Cohesin loading and its roles in genome organisation in Schizosaccharomyces pombe
Item statusRestricted Access
Embargo end date23/06/2023
Peyton Jones Thesis, Meg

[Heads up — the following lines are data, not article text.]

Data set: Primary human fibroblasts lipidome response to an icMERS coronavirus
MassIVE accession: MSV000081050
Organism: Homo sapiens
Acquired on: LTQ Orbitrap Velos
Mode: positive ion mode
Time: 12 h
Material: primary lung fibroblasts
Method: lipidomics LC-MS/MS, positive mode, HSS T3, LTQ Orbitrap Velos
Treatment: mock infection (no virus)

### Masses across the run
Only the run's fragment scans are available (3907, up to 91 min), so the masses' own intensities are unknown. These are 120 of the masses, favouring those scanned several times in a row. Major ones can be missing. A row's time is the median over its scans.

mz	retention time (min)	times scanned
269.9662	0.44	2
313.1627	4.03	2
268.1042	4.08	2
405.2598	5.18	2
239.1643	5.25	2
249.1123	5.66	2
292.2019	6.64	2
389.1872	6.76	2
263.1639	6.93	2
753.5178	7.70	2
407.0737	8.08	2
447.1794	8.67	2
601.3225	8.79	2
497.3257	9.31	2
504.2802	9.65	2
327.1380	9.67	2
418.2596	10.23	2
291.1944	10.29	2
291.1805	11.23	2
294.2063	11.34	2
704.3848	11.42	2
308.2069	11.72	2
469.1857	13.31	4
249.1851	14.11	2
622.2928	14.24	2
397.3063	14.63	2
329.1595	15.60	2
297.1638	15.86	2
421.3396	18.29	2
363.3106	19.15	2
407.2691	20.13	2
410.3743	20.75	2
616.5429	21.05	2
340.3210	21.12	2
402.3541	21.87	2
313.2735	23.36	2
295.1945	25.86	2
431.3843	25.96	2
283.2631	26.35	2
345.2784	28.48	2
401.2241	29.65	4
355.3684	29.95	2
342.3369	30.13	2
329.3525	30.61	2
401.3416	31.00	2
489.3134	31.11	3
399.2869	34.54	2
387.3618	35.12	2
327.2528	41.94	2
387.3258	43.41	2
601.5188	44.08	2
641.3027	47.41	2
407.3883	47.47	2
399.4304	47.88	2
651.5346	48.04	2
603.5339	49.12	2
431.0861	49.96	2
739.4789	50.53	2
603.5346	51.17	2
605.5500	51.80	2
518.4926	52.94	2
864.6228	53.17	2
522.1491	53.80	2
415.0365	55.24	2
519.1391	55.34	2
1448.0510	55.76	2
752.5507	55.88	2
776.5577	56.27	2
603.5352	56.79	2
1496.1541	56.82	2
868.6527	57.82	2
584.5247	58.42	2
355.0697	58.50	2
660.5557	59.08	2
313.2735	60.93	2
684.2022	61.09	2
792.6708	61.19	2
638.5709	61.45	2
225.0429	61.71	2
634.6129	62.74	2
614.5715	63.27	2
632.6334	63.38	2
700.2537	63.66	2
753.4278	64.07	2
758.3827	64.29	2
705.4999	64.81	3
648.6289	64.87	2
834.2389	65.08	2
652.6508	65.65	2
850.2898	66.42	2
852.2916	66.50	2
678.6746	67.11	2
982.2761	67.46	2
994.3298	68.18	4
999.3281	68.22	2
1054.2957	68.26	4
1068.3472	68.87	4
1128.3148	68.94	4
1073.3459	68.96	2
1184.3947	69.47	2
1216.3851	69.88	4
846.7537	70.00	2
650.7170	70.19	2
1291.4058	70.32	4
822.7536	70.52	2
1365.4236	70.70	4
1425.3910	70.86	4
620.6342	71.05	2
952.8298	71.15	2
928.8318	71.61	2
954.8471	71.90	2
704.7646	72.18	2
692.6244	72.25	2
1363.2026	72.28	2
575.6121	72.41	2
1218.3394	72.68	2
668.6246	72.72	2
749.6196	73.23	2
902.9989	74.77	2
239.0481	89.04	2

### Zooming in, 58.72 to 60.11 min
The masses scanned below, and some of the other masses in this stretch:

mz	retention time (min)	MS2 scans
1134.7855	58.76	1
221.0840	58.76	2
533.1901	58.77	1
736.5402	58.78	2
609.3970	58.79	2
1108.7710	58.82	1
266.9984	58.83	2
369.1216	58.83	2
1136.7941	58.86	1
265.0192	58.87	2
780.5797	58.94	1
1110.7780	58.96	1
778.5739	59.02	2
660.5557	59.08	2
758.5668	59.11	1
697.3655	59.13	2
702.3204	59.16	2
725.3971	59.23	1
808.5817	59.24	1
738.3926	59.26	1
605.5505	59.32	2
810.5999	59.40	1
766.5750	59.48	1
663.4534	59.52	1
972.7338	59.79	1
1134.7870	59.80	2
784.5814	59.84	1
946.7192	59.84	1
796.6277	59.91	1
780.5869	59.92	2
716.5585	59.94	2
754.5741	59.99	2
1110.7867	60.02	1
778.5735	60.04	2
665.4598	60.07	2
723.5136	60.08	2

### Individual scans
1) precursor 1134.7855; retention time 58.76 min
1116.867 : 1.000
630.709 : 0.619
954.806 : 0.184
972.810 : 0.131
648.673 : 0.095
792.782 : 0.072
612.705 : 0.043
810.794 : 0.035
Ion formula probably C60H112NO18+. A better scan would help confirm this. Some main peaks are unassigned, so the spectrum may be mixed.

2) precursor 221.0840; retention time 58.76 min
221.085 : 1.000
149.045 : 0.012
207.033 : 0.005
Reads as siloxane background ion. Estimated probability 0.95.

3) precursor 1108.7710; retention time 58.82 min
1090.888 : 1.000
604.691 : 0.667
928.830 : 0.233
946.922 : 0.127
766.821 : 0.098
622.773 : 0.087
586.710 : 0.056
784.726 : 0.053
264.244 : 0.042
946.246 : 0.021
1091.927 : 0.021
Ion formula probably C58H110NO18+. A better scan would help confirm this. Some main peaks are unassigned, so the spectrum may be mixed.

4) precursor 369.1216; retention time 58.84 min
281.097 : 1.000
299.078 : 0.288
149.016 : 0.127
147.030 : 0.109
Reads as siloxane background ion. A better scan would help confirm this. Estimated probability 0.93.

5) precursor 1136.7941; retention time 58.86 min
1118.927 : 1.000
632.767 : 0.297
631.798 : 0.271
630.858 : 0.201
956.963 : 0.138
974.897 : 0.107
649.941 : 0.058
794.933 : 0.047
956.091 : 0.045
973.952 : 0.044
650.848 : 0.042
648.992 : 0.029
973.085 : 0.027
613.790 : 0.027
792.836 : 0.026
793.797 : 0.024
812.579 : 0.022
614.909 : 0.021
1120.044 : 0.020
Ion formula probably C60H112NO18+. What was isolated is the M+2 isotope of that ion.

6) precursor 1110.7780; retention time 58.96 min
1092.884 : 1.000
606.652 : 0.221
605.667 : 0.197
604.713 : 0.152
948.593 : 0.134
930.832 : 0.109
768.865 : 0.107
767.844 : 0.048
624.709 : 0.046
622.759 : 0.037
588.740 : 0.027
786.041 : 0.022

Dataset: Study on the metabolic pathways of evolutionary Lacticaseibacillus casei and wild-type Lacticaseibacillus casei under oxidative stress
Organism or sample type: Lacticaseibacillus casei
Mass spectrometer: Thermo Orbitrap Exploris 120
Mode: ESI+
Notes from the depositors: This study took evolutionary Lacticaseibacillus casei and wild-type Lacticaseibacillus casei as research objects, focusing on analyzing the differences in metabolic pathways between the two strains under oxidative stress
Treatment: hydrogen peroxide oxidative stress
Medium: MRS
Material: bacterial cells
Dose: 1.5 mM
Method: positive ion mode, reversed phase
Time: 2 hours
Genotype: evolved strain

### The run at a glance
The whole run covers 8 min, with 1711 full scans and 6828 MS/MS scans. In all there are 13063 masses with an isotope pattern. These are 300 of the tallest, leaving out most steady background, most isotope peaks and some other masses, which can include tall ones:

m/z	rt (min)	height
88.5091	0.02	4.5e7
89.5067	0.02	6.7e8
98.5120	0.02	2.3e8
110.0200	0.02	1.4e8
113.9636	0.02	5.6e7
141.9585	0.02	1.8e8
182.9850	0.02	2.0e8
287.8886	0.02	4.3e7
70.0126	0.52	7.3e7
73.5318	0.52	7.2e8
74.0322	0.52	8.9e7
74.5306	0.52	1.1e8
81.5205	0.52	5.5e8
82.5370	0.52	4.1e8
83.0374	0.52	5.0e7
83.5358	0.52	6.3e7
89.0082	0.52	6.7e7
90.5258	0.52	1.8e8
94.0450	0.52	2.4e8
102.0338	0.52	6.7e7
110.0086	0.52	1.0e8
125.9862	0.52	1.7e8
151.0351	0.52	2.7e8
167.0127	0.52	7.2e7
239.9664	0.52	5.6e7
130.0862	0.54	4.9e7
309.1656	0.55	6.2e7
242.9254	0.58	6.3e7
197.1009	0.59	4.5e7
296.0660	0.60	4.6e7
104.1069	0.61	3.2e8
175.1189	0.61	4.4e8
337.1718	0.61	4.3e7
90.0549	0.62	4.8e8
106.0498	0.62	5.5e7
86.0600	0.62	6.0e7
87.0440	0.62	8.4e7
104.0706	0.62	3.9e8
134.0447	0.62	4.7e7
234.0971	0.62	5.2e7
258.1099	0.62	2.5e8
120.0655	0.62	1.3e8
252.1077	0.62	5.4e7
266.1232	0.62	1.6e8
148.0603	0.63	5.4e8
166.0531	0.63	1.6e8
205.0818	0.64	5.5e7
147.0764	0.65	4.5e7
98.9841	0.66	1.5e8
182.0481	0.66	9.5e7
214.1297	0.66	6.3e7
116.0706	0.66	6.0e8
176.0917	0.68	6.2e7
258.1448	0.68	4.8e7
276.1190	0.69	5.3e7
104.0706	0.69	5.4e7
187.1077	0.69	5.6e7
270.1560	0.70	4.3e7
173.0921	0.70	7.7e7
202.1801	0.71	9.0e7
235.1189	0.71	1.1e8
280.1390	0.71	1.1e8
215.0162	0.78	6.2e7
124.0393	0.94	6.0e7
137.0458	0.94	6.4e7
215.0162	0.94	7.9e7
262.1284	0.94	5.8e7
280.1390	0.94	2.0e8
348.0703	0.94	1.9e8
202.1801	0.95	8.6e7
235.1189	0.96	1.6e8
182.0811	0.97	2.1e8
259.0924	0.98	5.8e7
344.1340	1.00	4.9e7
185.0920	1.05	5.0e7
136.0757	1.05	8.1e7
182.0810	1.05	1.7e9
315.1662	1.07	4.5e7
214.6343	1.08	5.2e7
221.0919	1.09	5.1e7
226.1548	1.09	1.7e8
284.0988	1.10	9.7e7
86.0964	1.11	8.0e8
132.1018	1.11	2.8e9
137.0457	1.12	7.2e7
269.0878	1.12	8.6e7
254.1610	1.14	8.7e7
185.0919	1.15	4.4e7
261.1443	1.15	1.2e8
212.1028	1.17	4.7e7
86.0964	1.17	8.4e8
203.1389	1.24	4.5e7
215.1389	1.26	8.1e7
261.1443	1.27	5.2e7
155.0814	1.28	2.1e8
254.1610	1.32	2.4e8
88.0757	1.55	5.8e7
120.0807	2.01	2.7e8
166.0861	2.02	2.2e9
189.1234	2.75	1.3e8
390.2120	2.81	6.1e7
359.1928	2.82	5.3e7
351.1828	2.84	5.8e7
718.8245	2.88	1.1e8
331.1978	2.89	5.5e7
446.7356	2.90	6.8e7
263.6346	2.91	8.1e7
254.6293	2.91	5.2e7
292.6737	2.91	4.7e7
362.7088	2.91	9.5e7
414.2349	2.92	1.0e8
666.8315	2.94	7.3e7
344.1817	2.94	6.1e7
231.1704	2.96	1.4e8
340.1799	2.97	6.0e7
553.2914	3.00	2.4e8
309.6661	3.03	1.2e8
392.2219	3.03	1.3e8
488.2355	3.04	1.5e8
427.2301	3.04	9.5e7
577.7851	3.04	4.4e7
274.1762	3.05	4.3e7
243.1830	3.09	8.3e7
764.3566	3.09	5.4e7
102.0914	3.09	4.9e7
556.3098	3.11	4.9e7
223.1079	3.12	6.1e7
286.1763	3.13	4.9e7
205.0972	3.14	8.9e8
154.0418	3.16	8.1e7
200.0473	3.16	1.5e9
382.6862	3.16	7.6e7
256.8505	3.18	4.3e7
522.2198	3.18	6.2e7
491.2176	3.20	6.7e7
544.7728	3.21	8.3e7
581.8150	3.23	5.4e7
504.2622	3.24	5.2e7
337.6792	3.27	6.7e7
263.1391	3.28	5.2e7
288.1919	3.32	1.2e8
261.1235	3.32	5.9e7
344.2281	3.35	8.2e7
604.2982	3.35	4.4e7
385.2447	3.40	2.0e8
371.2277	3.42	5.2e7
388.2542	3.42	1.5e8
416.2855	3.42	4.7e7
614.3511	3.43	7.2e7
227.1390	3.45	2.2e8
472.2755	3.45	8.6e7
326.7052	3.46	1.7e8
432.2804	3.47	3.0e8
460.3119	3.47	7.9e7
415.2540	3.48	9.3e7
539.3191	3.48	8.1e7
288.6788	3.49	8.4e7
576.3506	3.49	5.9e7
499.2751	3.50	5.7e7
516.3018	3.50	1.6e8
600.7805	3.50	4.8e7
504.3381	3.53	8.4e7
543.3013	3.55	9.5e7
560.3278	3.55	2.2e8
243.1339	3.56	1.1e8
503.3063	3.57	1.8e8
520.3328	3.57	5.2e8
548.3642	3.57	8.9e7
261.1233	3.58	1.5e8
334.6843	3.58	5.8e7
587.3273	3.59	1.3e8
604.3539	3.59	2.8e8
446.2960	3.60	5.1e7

The organisation of DNA varies throughout the cell cycle in a tightly regulated manner. This ranges from the formation of high order structures, during the condensing of chromosomes into sister chromatids in mitosis and meiosis, to smaller scale local interactions between genomic regions, termed ‘topologically associating domains’ (TADs). Cohesin, a highly conserved ring shaped protein complex, facilitates a number of cellular processes via changes in DNA architecture. It is responsible for holding sister chromatids together during cell division until its cleavage at anaphase, extruding DNA loops, and functions in DNA transcription, repair, and regulation of recombination. Mutations in human cohesin and its regulators cause genetic developmental disorders, and are commonly found in cancer genomes. Cohesin is not randomly distributed across chromosomes, but is rather enriched at specific locations. Previous work in the Marston lab uncovered a mechanism for targeted cohesin loading at the kinetochore in budding yeast, Saccharomyces cerevisiae. The fission yeast Schizosaccharomyces pombe provides a good model organism for cohesin and chromatin dynamics, as it possesses a small, extensively studied and genetically tractable genome, whilst also sharing some of the genetic features of higher eukaryotic chromatin structure which budding yeasts lack. In this study I therefore investigated potential targeted cohesin loading mechanisms in S. pombe. I found that whilst the target of the cohesin loader in S. cerevisiae at the kinetochore is not conserved in S. pombe, the homologous binding patch on the cohesin loader itself is similarly required for cohesin enrichment. The DDK kinase, which performs a multitude of roles in the cell, has also been shown to be involved in targeted cohesin enrichment in budding yeast, and is a candidate for a similar role in fission yeast. Interestingly, the strongest effect on cohesin enrichment found in DDK mutants was at the rDNA. Through mass spectrometry of the cohesin loader and of the binding patch mutant, cross referenced with the findings of previous studies, I identified candidate targets of the cohesin loader localised on the chromatin. Dnt1, a nucleolar protein, emerged with high significance in pulldowns of both cohesin loader components: an interaction that was lost in the binding patch mutant. Analysing Dnt1 null cells revealed the high levels of cohesin enrichment seen at the nucleolar rDNA in wild type cells to be dependent on Dnt1. The MBF family of proteins regulating the G1/S phase transition were also identified as potential candidate targets of the cohesin loader, with a global increase in cohesin enrichment seen across the genome in G1 arrested cells lacking the MBF protein Res2. Investigating the effects of cohesin modifications on DNA structure, I used Hi-C experiments to assay the role of the Pef1 kinase and TOR pathway on DNA organisation. This research, which was carried out as part of a collaboration with the Javerzat lab, was based on earlier work highlighting a link between cohesin enrichment and its phosphorylation by Pef1, and identification of Pef1 and TOR components in a screen for suppressors of a cohesin loader mutant. I found that longer range DNA interactions are seen in both G1 arrested Pef1 null and cohesin mutant samples, but not in a TOR mutant sample. Altogether this thesis provides insight into the pathways enabling cohesin loading and chromosomal folding.